In the beginning, it was suggested that I catch the cast in between scenes to use for my video. The first few rehearsals, I did not concern myself with this. I wanted to get enough footage of the play itself to give myself a solid foundation to work with. Eventually, I became really concerned with finding time to interact with the cast. I never found the right time. When the cast wasn't on stage, odds are they were in the green room, relaxing or working on homework. I didn't want to be in their faces during a much needed break. If they weren't in the green room, they were most likely silently sitting in the theatre, watching the current scenes or quietly running through lines. I started to freak myself out that lack of candid video with them would ruin my video. I came to the realization that this is just not how the story would be. It would basically just be interviews. I worried that I lost my chance for a great story. Would this be a completely dry documentary? An utter waste of time?
I began to interview the cast two weeks ago. I went into the interviews really worried, once again. My story was riding on the fact that I needed good interviews. I had to make their personalities shine through a few minutes of interview. I actually had pretty much the same set of interview questions for each of the seven cast members. I'm not sure if that was the best strategy, but that was just kind of how it happened. On my first day of interviews, I interviewed one cast member. It was my shortest interview, as I expected. The next day I had two interviews – from arguably two of the chattiest members of the cast. On my last day of interviews, I talked with the remaining 4 cast members.
It actually was not until my second to last interview that I realized I had a good thing going. When I asked Ben, who plays Froggy, about fellow cast member Armando, who plays Owen, he told me a story about Miranda Sings. Ben also gave me an imitation of Armando impersonating Miranda's falsetto. Armando was my next interview. I kept thinking: "please bring up Miranda Sings..." Sure, I could have asked him about it, but I wanted it to be natural. Lo and behold, when I asked Armando what happens in between scenes, he mentioned Miranda Sings. But then he said, "it's really boring, you don't want to hear about that..." I quickly stopped him and said that I did. So, Armando gave me a taste of his own singing chops and did a little Miranda for me. It was at this moment I realized that I was actually capable of pulling this thing off.
I knew had developed a good story. That sort of became a problem. When I get into something, I tend to go a little overboard. For example, videos for Student Media Interactive are supposed to be about two and a half minutes long. My initial cut of this video was 41 minutes long. I hesitantly brought the video to my editors on Monday. They knew the video would be long, but I'm not sure they realized it would be this long. After some thought, they rightfully told me I needed to cut it down. They also suggested to break it up into segments, for a simpler Youtube upload and viewing experience.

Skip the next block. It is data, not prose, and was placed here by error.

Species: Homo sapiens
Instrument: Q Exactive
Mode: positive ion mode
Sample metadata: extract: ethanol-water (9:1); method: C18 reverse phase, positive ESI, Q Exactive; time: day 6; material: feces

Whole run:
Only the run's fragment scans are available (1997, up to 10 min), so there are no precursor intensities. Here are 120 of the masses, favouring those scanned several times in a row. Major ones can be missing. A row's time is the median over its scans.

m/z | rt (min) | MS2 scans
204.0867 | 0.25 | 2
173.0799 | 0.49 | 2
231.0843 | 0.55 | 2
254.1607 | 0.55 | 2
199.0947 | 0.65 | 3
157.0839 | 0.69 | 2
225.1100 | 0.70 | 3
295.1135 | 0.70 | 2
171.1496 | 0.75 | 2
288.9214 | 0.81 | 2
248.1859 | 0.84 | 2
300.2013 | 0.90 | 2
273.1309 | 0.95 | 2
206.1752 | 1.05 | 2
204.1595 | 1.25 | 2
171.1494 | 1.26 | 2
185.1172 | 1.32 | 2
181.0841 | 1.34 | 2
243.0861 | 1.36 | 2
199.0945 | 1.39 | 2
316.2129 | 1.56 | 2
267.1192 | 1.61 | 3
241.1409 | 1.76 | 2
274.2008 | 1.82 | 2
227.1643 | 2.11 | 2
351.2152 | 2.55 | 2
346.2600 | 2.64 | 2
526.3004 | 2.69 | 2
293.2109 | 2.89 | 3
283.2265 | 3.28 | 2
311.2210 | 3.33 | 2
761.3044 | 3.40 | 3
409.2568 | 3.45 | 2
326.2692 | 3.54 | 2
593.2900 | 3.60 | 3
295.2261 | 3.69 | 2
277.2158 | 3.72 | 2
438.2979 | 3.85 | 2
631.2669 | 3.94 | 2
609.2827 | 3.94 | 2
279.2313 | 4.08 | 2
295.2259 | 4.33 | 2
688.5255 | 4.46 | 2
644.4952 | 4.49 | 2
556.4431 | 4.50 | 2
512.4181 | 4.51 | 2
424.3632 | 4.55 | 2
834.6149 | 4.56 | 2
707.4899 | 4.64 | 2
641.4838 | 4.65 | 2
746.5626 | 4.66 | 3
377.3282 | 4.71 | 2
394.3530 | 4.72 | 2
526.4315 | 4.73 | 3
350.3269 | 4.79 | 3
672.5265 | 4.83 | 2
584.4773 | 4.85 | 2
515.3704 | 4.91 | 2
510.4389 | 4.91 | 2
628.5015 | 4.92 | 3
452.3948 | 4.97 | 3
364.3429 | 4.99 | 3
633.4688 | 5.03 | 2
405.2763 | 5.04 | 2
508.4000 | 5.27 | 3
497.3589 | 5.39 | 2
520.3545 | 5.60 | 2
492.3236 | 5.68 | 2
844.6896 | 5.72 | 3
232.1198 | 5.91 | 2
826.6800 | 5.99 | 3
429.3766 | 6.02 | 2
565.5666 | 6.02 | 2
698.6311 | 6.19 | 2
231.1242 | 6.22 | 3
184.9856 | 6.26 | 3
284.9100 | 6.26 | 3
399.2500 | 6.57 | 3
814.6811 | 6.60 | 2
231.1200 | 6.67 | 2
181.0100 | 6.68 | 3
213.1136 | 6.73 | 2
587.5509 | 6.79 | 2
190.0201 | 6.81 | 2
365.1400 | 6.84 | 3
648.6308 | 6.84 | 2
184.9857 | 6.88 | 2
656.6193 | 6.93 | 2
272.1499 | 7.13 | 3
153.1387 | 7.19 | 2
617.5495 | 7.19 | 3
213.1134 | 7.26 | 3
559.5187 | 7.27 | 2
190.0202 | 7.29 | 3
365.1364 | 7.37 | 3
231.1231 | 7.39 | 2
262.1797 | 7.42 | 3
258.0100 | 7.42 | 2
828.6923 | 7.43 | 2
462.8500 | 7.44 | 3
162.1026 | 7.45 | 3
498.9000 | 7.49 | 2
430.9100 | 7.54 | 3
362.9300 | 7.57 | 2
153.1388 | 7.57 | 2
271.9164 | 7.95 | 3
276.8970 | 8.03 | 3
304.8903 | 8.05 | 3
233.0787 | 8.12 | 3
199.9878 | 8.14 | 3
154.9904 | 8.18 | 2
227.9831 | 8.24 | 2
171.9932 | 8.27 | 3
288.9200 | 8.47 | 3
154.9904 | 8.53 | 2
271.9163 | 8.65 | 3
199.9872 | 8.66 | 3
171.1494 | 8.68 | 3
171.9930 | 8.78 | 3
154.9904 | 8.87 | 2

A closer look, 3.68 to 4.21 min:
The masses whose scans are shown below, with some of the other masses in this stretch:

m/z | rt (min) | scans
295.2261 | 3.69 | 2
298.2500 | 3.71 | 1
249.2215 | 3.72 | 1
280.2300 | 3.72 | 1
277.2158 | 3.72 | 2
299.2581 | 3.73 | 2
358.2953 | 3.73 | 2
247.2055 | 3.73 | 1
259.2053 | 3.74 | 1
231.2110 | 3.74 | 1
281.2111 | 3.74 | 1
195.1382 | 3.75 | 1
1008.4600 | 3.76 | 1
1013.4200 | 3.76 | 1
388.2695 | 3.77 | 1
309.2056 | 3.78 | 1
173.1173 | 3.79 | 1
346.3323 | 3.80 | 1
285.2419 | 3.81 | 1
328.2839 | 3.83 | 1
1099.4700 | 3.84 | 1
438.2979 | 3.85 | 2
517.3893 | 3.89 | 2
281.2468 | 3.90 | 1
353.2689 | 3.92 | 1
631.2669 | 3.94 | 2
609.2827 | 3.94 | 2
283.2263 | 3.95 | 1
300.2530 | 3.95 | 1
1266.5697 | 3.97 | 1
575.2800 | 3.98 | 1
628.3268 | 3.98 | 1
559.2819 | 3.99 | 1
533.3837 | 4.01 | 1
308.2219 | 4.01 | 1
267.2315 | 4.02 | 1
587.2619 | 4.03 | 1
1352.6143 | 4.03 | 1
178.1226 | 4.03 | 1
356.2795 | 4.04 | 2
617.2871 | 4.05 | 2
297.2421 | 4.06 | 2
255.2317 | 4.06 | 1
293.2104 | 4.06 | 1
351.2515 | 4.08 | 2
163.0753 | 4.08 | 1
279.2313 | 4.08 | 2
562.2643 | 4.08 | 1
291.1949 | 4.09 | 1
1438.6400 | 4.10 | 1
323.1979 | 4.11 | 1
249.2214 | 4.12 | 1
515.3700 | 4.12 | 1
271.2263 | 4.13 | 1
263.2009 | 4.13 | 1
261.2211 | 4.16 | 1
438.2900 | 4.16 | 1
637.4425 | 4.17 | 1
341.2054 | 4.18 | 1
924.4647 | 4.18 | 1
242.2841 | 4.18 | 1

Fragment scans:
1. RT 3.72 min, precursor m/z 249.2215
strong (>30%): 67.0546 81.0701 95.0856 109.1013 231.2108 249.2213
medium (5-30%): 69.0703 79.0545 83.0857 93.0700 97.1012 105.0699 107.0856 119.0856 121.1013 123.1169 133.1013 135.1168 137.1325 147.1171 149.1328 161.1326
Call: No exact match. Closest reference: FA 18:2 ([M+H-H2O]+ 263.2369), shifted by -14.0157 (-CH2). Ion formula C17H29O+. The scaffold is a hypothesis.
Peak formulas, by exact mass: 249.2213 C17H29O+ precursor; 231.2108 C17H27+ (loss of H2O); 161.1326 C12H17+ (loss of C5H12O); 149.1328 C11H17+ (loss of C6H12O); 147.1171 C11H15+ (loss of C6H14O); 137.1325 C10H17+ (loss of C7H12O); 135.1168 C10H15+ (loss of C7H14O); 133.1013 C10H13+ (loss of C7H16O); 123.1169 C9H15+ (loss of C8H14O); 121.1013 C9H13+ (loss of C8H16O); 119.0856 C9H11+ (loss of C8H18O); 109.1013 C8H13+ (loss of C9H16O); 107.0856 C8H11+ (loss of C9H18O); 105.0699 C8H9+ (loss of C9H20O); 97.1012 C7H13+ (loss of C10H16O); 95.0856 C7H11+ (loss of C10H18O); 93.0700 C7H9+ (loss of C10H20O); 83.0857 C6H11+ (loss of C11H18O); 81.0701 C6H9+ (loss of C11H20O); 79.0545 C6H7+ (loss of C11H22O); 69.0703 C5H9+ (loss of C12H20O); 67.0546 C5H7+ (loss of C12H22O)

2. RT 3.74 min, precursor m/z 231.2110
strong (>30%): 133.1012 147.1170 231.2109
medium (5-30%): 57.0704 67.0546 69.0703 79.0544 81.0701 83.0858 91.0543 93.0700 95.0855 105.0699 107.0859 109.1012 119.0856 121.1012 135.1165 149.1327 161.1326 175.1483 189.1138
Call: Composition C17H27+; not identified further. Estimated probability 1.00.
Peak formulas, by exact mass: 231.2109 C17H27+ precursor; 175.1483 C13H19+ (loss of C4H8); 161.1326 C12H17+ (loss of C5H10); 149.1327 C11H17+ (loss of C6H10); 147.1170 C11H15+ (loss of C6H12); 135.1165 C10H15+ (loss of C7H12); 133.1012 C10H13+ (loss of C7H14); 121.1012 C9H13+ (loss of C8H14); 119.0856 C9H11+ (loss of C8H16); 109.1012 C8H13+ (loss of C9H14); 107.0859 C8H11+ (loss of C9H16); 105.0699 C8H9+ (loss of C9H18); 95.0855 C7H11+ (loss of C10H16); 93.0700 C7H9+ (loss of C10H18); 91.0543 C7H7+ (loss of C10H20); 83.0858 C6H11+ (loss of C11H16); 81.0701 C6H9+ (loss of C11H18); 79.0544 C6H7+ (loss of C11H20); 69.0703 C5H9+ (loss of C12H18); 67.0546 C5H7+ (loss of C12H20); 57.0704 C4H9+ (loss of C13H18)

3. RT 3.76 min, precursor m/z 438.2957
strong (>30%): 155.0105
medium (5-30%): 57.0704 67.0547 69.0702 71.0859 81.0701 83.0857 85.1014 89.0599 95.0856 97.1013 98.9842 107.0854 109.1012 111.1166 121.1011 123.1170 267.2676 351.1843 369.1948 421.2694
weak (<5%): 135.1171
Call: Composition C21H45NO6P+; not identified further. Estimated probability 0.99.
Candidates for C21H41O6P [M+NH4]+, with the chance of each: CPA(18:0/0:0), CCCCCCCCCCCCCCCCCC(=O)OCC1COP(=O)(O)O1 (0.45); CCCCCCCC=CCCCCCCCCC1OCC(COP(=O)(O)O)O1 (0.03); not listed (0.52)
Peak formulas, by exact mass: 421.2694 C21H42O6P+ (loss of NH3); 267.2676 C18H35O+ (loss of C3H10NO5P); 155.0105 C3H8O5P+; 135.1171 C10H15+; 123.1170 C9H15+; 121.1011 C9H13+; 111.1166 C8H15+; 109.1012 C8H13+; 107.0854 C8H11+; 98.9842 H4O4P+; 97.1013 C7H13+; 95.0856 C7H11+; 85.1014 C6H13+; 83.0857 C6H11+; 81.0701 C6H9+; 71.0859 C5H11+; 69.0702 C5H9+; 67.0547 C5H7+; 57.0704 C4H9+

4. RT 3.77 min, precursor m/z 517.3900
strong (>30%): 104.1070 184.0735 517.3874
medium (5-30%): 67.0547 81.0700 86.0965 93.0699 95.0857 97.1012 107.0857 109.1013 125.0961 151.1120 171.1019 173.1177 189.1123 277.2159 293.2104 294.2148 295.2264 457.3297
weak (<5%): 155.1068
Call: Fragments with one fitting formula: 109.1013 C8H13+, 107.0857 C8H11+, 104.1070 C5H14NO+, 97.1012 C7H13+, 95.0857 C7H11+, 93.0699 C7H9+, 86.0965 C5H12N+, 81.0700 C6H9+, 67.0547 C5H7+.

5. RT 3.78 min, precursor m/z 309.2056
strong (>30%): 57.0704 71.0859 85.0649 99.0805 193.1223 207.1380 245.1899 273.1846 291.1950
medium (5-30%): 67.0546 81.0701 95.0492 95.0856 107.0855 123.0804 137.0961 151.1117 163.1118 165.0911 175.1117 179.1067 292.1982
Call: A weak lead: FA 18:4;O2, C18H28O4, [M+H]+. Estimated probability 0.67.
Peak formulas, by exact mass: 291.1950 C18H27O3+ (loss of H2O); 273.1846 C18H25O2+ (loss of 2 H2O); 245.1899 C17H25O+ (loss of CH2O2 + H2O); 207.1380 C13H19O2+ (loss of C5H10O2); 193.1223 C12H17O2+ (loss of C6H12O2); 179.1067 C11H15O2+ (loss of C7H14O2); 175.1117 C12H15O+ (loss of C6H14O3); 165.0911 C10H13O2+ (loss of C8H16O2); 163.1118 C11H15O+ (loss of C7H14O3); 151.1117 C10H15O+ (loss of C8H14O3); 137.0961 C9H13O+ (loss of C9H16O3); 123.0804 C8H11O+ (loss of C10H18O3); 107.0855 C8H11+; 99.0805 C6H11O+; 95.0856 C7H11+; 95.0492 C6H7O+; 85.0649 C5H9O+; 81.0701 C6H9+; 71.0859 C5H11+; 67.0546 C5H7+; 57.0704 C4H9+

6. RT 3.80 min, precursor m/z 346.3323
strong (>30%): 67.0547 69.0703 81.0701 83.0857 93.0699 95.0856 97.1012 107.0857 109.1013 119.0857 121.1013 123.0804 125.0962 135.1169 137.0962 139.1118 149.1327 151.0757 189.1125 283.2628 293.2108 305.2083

At first, it broke my heart a little bit to edit the story. I become way too attached to my stories. But then, I realized my editors were right. It was much better shorter. Last night at work, I spent my whole shift uploading videos, and finished when I was covering another story. After about a month and a half of living with this story in my head, it was finally a real thing. And I'm not going to lie. It was a beautiful thing to see my nearly 3 month-old idea become an actual documentary.
THE FINAL PRODUCT
I put my nine-part documentary into a playlist on YouTube. I quietly promoted it by putting each piece on Facebook. Yeah, putting nine videos on Facebook and tagging each cast member is actually quiet promotion for me. Just wait until I finish this blog post. I was met with positive feedback from the cast. I was really relieved. Since I have become so obsessive with editing, I was worried that the fact that I could not fix every minor detail within the videos would ruin them completely.
Overall, this has been an awesome experience. I feel like I say that after every major project I do, but it's true. The specific field of journalism I have chosen allows me work closely with processes I find to be fascinating and fun, and meet some great people in the process. As I have said before, I think this story is the closest I have gotten to real-world journalism. I was only around for about half of rehearsals, but seeing the cast grow and the set slowly come to life was awesome. Completely true and embarrassing fact: I almost got a little choked up during the first and final scenes of dress rehearsal, when everything was finally in place. Yeah, it's true, I become way too invested in these stories. But there was something completely magical in watching this production come together before my eyes.
If you can't tell, I highly recommend the play. Only a couple more days left in its run! And I hope you give at least part of my video of view before you check it out.